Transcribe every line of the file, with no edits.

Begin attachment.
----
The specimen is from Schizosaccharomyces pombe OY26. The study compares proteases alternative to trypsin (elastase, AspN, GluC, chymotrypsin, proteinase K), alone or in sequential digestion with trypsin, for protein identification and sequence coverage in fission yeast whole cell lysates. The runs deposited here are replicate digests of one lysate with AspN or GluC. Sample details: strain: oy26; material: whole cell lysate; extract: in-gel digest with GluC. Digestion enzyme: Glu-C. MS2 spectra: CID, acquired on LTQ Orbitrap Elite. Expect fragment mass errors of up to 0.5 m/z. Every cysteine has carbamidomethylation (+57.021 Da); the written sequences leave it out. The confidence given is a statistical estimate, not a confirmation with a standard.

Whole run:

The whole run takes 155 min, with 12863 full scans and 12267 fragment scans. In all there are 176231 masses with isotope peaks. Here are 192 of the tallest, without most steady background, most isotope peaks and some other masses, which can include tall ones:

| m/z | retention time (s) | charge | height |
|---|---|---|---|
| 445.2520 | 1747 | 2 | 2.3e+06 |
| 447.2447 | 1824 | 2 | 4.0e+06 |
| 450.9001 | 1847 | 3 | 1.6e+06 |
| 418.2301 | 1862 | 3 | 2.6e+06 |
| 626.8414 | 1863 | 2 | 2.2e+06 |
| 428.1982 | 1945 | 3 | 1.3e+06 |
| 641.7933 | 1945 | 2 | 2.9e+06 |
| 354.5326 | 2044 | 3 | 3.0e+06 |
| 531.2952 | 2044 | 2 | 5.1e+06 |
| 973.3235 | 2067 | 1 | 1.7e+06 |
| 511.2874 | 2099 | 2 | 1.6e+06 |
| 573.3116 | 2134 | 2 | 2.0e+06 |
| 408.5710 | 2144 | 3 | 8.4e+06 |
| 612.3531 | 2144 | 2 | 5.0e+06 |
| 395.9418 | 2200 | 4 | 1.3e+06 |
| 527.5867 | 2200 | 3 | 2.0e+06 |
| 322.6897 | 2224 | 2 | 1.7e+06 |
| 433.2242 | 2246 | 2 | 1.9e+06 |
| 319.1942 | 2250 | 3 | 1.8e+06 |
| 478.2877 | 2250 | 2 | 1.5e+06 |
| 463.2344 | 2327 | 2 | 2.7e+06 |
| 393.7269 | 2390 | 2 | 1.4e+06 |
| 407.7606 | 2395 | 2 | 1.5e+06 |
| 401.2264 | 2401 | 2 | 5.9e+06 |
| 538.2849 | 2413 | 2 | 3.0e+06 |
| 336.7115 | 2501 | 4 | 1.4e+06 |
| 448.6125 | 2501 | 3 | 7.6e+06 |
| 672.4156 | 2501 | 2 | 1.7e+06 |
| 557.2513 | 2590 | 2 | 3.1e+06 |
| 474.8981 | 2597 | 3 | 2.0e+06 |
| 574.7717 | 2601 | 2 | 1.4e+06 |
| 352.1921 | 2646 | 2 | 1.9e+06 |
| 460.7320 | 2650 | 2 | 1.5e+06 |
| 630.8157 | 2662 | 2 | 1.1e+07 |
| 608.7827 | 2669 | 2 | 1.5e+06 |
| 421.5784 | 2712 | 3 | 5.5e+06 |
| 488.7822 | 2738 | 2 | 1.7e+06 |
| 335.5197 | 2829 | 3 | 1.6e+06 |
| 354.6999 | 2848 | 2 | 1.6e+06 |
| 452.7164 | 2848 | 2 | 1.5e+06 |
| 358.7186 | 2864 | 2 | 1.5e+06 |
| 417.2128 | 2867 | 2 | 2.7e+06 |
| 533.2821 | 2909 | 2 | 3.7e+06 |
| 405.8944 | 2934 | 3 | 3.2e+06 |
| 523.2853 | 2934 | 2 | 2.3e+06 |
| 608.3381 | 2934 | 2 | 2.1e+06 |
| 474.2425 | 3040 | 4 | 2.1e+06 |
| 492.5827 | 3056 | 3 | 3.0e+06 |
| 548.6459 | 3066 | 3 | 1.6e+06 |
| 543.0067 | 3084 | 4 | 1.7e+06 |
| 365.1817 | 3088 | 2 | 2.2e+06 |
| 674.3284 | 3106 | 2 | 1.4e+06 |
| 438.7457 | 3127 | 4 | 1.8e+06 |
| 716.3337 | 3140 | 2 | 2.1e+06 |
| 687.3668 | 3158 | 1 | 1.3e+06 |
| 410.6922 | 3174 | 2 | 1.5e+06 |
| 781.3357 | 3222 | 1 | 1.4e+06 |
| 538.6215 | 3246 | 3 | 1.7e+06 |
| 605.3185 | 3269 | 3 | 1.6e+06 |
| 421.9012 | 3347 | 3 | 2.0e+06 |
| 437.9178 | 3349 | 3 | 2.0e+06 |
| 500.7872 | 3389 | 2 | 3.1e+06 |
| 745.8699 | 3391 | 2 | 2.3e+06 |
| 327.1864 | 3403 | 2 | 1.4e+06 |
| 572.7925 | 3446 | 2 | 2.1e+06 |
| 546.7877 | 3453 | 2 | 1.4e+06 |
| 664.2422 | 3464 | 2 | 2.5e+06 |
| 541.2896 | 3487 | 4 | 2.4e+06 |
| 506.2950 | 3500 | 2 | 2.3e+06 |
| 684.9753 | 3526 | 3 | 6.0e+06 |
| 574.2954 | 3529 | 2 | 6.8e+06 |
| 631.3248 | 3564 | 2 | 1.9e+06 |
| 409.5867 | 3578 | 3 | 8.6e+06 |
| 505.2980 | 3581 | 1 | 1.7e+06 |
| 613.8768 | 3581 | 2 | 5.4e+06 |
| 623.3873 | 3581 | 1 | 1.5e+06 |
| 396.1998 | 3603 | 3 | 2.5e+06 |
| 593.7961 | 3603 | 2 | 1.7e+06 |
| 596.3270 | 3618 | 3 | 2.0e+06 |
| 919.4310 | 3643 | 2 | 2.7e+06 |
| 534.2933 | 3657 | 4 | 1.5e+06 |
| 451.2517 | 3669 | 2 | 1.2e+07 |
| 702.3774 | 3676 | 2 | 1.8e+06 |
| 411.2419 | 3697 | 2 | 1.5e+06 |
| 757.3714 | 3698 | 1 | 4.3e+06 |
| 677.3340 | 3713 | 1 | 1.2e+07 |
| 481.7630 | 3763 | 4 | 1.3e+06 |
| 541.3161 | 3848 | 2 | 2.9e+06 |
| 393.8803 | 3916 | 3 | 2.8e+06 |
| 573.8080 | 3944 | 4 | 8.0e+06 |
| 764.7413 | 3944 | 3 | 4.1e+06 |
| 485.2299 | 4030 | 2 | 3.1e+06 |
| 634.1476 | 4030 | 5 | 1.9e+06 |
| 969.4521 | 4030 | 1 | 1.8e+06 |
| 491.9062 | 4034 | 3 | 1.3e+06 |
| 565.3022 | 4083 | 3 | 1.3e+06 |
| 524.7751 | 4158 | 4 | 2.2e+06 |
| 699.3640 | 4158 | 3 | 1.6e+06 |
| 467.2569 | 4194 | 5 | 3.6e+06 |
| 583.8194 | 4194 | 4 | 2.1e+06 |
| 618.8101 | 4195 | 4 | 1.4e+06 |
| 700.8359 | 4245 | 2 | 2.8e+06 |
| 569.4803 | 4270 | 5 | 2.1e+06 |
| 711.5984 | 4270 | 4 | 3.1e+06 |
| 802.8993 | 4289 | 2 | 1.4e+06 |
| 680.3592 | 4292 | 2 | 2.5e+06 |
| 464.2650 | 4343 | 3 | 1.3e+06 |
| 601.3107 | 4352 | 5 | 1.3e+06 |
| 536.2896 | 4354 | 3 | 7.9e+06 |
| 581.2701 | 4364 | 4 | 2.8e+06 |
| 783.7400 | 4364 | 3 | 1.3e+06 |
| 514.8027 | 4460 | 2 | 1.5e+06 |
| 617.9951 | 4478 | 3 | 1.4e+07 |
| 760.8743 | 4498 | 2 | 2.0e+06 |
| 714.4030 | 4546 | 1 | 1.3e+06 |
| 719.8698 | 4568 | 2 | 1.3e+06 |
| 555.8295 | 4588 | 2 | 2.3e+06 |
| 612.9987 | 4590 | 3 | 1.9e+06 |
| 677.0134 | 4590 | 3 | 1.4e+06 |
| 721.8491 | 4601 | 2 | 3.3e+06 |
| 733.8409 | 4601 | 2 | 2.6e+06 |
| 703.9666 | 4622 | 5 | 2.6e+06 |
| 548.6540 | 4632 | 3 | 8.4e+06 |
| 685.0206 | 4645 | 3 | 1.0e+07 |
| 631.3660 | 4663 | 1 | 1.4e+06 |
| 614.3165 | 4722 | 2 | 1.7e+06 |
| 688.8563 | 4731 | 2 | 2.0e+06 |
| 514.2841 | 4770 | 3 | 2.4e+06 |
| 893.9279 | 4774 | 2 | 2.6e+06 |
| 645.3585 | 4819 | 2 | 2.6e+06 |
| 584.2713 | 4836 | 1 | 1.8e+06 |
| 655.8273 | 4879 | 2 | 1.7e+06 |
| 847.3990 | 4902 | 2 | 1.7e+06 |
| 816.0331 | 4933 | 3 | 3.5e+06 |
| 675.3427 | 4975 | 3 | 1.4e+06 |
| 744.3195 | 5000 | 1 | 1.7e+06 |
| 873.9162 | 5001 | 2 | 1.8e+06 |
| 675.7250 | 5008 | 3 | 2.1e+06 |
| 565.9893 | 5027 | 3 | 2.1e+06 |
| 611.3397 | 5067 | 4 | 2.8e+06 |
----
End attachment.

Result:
The specimen is from Schizosaccharomyces pombe OY26. The study compares proteases alternative to trypsin (elastase, AspN, GluC, chymotrypsin, proteinase K), alone or in sequential digestion with trypsin, for protein identification and sequence coverage in fission yeast whole cell lysates. The runs deposited here are replicate digests of one lysate with AspN or GluC. Sample details: strain: oy26; material: whole cell lysate; extract: in-gel digest with GluC. Digestion enzyme: Glu-C. MS2 spectra: CID, acquired on LTQ Orbitrap Elite. Expect fragment mass errors of up to 0.5 m/z. Every cysteine has carbamidomethylation (+57.021 Da); the written sequences leave it out. The confidence given is a statistical estimate, not a confirmation with a standard.

Whole run:

The whole run takes 155 min, with 12863 full scans and 12267 fragment scans. In all there are 176231 masses with isotope peaks. Here are 192 of the tallest, without most steady background, most isotope peaks and some other masses, which can include tall ones:

| m/z | retention time (s) | charge | height |
|---|---|---|---|
| 445.2520 | 1747 | 2 | 2.3e+06 |
| 447.2447 | 1824 | 2 | 4.0e+06 |
| 450.9001 | 1847 | 3 | 1.6e+06 |
| 418.2301 | 1862 | 3 | 2.6e+06 |
| 626.8414 | 1863 | 2 | 2.2e+06 |
| 428.1982 | 1945 | 3 | 1.3e+06 |
| 641.7933 | 1945 | 2 | 2.9e+06 |
| 354.5326 | 2044 | 3 | 3.0e+06 |
| 531.2952 | 2044 | 2 | 5.1e+06 |
| 973.3235 | 2067 | 1 | 1.7e+06 |
| 511.2874 | 2099 | 2 | 1.6e+06 |
| 573.3116 | 2134 | 2 | 2.0e+06 |
| 408.5710 | 2144 | 3 | 8.4e+06 |
| 612.3531 | 2144 | 2 | 5.0e+06 |
| 395.9418 | 2200 | 4 | 1.3e+06 |
| 527.5867 | 2200 | 3 | 2.0e+06 |
| 322.6897 | 2224 | 2 | 1.7e+06 |
| 433.2242 | 2246 | 2 | 1.9e+06 |
| 319.1942 | 2250 | 3 | 1.8e+06 |
| 478.2877 | 2250 | 2 | 1.5e+06 |
| 463.2344 | 2327 | 2 | 2.7e+06 |
| 393.7269 | 2390 | 2 | 1.4e+06 |
| 407.7606 | 2395 | 2 | 1.5e+06 |
| 401.2264 | 2401 | 2 | 5.9e+06 |
| 538.2849 | 2413 | 2 | 3.0e+06 |
| 336.7115 | 2501 | 4 | 1.4e+06 |
| 448.6125 | 2501 | 3 | 7.6e+06 |
| 672.4156 | 2501 | 2 | 1.7e+06 |
| 557.2513 | 2590 | 2 | 3.1e+06 |
| 474.8981 | 2597 | 3 | 2.0e+06 |
| 574.7717 | 2601 | 2 | 1.4e+06 |
| 352.1921 | 2646 | 2 | 1.9e+06 |
| 460.7320 | 2650 | 2 | 1.5e+06 |
| 630.8157 | 2662 | 2 | 1.1e+07 |
| 608.7827 | 2669 | 2 | 1.5e+06 |
| 421.5784 | 2712 | 3 | 5.5e+06 |
| 488.7822 | 2738 | 2 | 1.7e+06 |
| 335.5197 | 2829 | 3 | 1.6e+06 |
| 354.6999 | 2848 | 2 | 1.6e+06 |
| 452.7164 | 2848 | 2 | 1.5e+06 |
| 358.7186 | 2864 | 2 | 1.5e+06 |
| 417.2128 | 2867 | 2 | 2.7e+06 |
| 533.2821 | 2909 | 2 | 3.7e+06 |
| 405.8944 | 2934 | 3 | 3.2e+06 |
| 523.2853 | 2934 | 2 | 2.3e+06 |
| 608.3381 | 2934 | 2 | 2.1e+06 |
| 474.2425 | 3040 | 4 | 2.1e+06 |
| 492.5827 | 3056 | 3 | 3.0e+06 |
| 548.6459 | 3066 | 3 | 1.6e+06 |
| 543.0067 | 3084 | 4 | 1.7e+06 |
| 365.1817 | 3088 | 2 | 2.2e+06 |
| 674.3284 | 3106 | 2 | 1.4e+06 |
| 438.7457 | 3127 | 4 | 1.8e+06 |
| 716.3337 | 3140 | 2 | 2.1e+06 |
| 687.3668 | 3158 | 1 | 1.3e+06 |
| 410.6922 | 3174 | 2 | 1.5e+06 |
| 781.3357 | 3222 | 1 | 1.4e+06 |
| 538.6215 | 3246 | 3 | 1.7e+06 |
| 605.3185 | 3269 | 3 | 1.6e+06 |
| 421.9012 | 3347 | 3 | 2.0e+06 |
| 437.9178 | 3349 | 3 | 2.0e+06 |
| 500.7872 | 3389 | 2 | 3.1e+06 |
| 745.8699 | 3391 | 2 | 2.3e+06 |
| 327.1864 | 3403 | 2 | 1.4e+06 |
| 572.7925 | 3446 | 2 | 2.1e+06 |
| 546.7877 | 3453 | 2 | 1.4e+06 |
| 664.2422 | 3464 | 2 | 2.5e+06 |
| 541.2896 | 3487 | 4 | 2.4e+06 |
| 506.2950 | 3500 | 2 | 2.3e+06 |
| 684.9753 | 3526 | 3 | 6.0e+06 |
| 574.2954 | 3529 | 2 | 6.8e+06 |
| 631.3248 | 3564 | 2 | 1.9e+06 |
| 409.5867 | 3578 | 3 | 8.6e+06 |
| 505.2980 | 3581 | 1 | 1.7e+06 |
| 613.8768 | 3581 | 2 | 5.4e+06 |
| 623.3873 | 3581 | 1 | 1.5e+06 |
| 396.1998 | 3603 | 3 | 2.5e+06 |
| 593.7961 | 3603 | 2 | 1.7e+06 |
| 596.3270 | 3618 | 3 | 2.0e+06 |
| 919.4310 | 3643 | 2 | 2.7e+06 |
| 534.2933 | 3657 | 4 | 1.5e+06 |
| 451.2517 | 3669 | 2 | 1.2e+07 |
| 702.3774 | 3676 | 2 | 1.8e+06 |
| 411.2419 | 3697 | 2 | 1.5e+06 |
| 757.3714 | 3698 | 1 | 4.3e+06 |
| 677.3340 | 3713 | 1 | 1.2e+07 |
| 481.7630 | 3763 | 4 | 1.3e+06 |
| 541.3161 | 3848 | 2 | 2.9e+06 |
| 393.8803 | 3916 | 3 | 2.8e+06 |
| 573.8080 | 3944 | 4 | 8.0e+06 |
| 764.7413 | 3944 | 3 | 4.1e+06 |
| 485.2299 | 4030 | 2 | 3.1e+06 |
| 634.1476 | 4030 | 5 | 1.9e+06 |
| 969.4521 | 4030 | 1 | 1.8e+06 |
| 491.9062 | 4034 | 3 | 1.3e+06 |
| 565.3022 | 4083 | 3 | 1.3e+06 |
| 524.7751 | 4158 | 4 | 2.2e+06 |
| 699.3640 | 4158 | 3 | 1.6e+06 |
| 467.2569 | 4194 | 5 | 3.6e+06 |
| 583.8194 | 4194 | 4 | 2.1e+06 |
| 618.8101 | 4195 | 4 | 1.4e+06 |
| 700.8359 | 4245 | 2 | 2.8e+06 |
| 569.4803 | 4270 | 5 | 2.1e+06 |
| 711.5984 | 4270 | 4 | 3.1e+06 |
| 802.8993 | 4289 | 2 | 1.4e+06 |
| 680.3592 | 4292 | 2 | 2.5e+06 |
| 464.2650 | 4343 | 3 | 1.3e+06 |
| 601.3107 | 4352 | 5 | 1.3e+06 |
| 536.2896 | 4354 | 3 | 7.9e+06 |
| 581.2701 | 4364 | 4 | 2.8e+06 |
| 783.7400 | 4364 | 3 | 1.3e+06 |
| 514.8027 | 4460 | 2 | 1.5e+06 |
| 617.9951 | 4478 | 3 | 1.4e+07 |
| 760.8743 | 4498 | 2 | 2.0e+06 |
| 714.4030 | 4546 | 1 | 1.3e+06 |
| 719.8698 | 4568 | 2 | 1.3e+06 |
| 555.8295 | 4588 | 2 | 2.3e+06 |
| 612.9987 | 4590 | 3 | 1.9e+06 |
| 677.0134 | 4590 | 3 | 1.4e+06 |
| 721.8491 | 4601 | 2 | 3.3e+06 |
| 733.8409 | 4601 | 2 | 2.6e+06 |
| 703.9666 | 4622 | 5 | 2.6e+06 |
| 548.6540 | 4632 | 3 | 8.4e+06 |
| 685.0206 | 4645 | 3 | 1.0e+07 |
| 631.3660 | 4663 | 1 | 1.4e+06 |
| 614.3165 | 4722 | 2 | 1.7e+06 |
| 688.8563 | 4731 | 2 | 2.0e+06 |
| 514.2841 | 4770 | 3 | 2.4e+06 |
| 893.9279 | 4774 | 2 | 2.6e+06 |
| 645.3585 | 4819 | 2 | 2.6e+06 |
| 584.2713 | 4836 | 1 | 1.8e+06 |
| 655.8273 | 4879 | 2 | 1.7e+06 |
| 847.3990 | 4902 | 2 | 1.7e+06 |
| 816.0331 | 4933 | 3 | 3.5e+06 |
| 675.3427 | 4975 | 3 | 1.4e+06 |
| 744.3195 | 5000 | 1 | 1.7e+06 |
| 873.9162 | 5001 | 2 | 1.8e+06 |
| 675.7250 | 5008 | 3 | 2.1e+06 |
| 565.9893 | 5027 | 3 | 2.1e+06 |
| 611.3397 | 5067 | 4 | 2.8e+06 |